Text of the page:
A public authority or public corporation is a quasi-governmental agency created by the legislature and given corporate status to achieve a special purpose (such as building toll roads or operating a local hospital) with powers and exemptions not enjoyed by regular government agencies. Generally, the two terms are synonymous, except that there are some public corporations (for example, the Georgia Lottery Corporation) that are not classified as authorities. Both authorities and corporations are created by law and given corporate powers to pursue a public purpose. Legally, however, they are considered instruments of government—but not official agencies.
Public authorities and corporations became popular during the Great Depression, when, most notably, the Tennessee Valley Authority was established. Authorities came into use in Georgia as a means of circumventing a constitutional provision in effect from 1877 to 1972 that essentially prohibited the state government from borrowing money. Because of this ban and a constitutional prohibition of multiyear contracts to finance projects, it was difficult, if not impossible, in Georgia to fund major capital improvements in a single fiscal year. In 1939 the General Assembly created the State Hospital Authority to circumvent the ban. The authority was allowed to borrow money by issuing revenue bonds in its own name, then leasing facilities it built back to the state at a rental rate that would allow it to repay the debt principal and interest. The Supreme Court of Georgia later upheld this practice, ruling that such debt was a legal responsibility of the authority—and not the state.
Subsequently, other state authorities were created to finance construction of schools, universities, highways, bridges, government buildings, ports, and other public facilities. In some cases, the authority was not only a funding mechanism but also the governing body of a public enterprise (such as Stone Mountain Park, the World Congress Center, and the state port facilities in Savannah and Brunswick). Each authority’s powers were prescribed in the statute creating it, which also provided for a governing board of ex officio or appointive members.
In 1972 the Georgia constitution was amended to allow the issuance of state debt through the new Georgia State Financing and Investment Commission. Because some existing authority debt is still unpaid, most state authorities have continued in existence—and indeed several new ones (such as the Georgia Technology Authority) with operating responsibilities have been created.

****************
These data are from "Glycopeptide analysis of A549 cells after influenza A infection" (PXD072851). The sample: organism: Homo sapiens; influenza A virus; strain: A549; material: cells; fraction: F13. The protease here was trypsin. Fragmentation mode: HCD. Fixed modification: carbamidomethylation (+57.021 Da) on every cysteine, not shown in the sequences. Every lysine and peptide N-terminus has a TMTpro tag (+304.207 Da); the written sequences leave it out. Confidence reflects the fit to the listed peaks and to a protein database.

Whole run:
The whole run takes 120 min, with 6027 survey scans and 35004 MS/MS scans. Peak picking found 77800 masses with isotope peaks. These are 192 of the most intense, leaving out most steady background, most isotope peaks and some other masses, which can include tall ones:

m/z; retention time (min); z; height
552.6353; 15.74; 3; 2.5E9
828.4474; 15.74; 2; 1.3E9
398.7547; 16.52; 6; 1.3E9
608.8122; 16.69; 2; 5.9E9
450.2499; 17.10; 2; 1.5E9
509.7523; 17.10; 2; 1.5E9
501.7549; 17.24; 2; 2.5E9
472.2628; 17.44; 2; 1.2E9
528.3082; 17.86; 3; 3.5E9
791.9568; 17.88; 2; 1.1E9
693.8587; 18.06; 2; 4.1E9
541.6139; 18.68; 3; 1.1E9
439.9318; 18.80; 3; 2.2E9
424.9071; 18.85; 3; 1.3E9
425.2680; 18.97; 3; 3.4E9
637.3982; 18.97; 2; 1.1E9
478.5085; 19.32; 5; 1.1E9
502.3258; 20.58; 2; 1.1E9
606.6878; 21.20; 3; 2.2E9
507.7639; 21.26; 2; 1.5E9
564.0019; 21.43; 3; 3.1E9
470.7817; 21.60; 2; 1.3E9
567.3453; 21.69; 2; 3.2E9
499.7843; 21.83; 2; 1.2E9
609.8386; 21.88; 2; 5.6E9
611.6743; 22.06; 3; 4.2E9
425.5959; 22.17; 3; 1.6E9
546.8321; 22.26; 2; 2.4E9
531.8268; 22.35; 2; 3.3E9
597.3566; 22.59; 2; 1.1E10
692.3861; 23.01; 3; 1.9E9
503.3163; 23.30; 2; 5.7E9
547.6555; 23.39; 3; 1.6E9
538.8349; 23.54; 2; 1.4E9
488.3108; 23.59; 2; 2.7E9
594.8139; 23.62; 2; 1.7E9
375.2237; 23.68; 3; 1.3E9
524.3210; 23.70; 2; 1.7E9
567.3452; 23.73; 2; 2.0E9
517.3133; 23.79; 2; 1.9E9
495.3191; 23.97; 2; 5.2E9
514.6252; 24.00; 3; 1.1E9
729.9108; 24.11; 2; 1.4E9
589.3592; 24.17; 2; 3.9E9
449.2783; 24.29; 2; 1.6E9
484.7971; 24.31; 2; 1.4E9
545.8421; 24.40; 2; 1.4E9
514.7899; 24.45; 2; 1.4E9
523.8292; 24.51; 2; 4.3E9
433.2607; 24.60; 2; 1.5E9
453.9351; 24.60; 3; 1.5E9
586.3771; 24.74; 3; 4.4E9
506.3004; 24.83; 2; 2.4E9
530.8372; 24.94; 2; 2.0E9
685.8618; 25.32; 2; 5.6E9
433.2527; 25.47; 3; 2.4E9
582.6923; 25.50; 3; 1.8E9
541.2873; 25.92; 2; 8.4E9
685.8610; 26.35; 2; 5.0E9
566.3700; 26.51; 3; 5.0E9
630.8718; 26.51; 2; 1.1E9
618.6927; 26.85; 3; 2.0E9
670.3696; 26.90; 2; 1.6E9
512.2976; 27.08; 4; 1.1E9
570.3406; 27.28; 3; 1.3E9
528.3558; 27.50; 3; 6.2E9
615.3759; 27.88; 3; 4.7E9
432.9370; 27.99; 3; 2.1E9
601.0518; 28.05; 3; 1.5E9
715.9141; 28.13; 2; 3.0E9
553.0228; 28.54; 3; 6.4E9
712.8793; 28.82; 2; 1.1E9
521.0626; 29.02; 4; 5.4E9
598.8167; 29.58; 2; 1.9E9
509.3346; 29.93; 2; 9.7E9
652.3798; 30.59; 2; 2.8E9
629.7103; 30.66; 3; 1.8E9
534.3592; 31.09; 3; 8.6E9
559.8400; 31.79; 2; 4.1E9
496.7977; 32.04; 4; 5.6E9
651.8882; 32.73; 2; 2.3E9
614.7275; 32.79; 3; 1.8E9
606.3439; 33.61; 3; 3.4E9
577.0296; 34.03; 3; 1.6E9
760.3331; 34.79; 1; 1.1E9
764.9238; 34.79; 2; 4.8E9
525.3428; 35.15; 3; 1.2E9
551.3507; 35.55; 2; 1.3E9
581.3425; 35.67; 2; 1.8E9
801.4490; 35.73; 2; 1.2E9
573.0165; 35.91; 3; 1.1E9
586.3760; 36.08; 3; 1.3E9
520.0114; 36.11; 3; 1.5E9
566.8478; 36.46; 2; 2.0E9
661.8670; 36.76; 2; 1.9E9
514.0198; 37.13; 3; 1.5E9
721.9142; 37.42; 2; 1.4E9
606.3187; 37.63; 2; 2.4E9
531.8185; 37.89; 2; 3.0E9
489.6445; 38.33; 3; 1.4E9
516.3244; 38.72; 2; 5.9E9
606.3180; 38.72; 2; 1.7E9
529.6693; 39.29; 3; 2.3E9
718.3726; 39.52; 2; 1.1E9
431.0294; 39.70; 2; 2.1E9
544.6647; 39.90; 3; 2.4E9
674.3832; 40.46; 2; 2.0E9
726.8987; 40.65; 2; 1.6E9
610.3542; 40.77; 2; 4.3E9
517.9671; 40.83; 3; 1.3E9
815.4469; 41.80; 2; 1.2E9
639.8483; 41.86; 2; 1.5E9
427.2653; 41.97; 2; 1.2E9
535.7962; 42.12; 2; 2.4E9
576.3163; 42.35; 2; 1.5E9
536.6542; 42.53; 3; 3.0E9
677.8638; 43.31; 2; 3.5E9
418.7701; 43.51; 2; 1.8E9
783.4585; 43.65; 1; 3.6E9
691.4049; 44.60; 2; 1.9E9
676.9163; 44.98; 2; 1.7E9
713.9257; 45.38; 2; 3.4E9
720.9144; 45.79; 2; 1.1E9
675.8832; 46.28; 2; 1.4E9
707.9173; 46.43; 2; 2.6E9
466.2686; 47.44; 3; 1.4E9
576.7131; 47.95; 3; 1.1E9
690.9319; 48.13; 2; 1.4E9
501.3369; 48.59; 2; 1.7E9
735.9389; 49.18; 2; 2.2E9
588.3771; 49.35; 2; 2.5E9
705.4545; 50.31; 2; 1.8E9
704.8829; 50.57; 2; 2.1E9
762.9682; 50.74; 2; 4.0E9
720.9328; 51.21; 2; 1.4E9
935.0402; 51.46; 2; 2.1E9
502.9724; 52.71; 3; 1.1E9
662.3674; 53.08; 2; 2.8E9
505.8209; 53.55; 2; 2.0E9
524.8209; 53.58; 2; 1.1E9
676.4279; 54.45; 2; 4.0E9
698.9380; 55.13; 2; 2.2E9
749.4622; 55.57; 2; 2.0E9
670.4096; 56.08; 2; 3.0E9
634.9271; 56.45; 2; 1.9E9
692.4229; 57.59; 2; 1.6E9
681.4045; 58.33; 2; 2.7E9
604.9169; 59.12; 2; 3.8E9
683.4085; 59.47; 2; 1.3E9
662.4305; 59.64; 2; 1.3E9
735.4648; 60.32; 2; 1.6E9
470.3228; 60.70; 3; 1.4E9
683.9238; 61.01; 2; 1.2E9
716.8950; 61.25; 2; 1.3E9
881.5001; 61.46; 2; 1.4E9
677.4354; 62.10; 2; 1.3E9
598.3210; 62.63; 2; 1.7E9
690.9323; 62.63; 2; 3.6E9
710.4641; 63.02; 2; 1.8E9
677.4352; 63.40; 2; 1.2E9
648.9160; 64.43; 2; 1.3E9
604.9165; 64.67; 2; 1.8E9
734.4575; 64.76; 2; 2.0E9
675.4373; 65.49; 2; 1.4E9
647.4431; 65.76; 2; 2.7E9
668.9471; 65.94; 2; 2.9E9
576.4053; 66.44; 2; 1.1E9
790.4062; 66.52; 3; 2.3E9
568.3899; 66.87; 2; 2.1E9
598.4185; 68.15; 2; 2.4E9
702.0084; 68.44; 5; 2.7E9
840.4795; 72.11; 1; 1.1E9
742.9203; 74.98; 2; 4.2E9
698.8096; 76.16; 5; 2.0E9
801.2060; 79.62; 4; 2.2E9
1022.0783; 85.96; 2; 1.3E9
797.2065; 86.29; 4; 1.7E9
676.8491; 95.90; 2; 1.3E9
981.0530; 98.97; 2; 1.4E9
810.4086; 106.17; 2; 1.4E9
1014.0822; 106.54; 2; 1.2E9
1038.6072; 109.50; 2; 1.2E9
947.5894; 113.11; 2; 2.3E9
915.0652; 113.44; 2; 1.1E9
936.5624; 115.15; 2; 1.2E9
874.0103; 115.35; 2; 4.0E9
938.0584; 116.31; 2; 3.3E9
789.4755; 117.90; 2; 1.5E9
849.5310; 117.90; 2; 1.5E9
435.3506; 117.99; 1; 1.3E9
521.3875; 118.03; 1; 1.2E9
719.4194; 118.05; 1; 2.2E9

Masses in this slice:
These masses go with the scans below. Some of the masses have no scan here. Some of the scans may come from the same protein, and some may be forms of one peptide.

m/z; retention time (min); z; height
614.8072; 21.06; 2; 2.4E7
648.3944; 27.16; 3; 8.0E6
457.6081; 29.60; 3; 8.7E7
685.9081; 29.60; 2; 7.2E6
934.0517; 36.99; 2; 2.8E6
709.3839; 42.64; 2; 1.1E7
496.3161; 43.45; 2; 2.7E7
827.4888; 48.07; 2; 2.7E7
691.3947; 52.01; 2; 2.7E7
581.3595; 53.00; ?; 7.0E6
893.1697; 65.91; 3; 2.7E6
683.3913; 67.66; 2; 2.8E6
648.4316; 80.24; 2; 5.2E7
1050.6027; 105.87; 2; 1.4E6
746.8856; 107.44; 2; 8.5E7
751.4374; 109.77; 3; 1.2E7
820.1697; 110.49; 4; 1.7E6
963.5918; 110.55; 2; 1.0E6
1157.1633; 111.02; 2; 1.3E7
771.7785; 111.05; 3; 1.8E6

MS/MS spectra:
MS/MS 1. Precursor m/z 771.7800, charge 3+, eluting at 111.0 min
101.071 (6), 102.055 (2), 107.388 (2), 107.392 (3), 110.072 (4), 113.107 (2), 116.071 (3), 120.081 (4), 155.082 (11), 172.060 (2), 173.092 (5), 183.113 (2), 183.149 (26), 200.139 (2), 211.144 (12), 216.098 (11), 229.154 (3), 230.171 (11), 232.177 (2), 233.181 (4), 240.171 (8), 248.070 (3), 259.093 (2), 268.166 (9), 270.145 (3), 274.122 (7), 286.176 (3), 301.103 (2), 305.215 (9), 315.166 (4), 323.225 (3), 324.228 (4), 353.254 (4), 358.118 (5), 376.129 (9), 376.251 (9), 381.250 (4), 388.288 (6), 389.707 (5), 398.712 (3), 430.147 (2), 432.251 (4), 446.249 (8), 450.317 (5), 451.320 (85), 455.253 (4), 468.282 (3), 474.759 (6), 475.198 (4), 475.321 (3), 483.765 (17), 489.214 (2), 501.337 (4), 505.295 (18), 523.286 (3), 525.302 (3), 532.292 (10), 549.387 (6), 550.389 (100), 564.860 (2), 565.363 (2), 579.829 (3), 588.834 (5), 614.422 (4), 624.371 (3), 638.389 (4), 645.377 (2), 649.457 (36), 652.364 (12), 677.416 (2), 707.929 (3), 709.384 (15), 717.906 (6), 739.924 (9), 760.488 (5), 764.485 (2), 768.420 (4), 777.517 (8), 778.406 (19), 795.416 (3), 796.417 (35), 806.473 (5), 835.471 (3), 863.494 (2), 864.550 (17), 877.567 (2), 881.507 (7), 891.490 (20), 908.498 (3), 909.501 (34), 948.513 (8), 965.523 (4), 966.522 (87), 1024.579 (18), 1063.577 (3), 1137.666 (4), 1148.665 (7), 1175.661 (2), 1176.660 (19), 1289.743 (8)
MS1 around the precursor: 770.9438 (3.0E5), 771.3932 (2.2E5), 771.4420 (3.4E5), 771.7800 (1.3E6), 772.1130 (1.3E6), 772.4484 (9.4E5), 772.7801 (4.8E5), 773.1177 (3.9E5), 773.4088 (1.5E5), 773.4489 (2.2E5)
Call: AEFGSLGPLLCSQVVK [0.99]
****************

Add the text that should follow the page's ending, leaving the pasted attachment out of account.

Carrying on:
The most prevalent form of public authority in Georgia is that created to serve local needs. Most often, local authorities are created to fund and operate city or county projects, such as public housing, mass transportation, hospitals, and other special enterprises. Local development authorities are also commonly created to attract business and industry to a community or to promote downtown development and revitalization.
The primary arguments for public authorities and corporations are that their special powers and exemptions allow them more flexibility to operate like a business, and that they can concentrate their attention on a single function. Local authorities also allow public services (such as water, mass transit, or hospitals) to be provided across city or county boundaries. The major criticisms of both state and local authorities center on the growing proliferation of these special-purpose governments and the fact that they are governed by appointive or ex officio board members not directly accountable to the voters. As a result, authorities tend to operate with more independence than ordinary government agencies.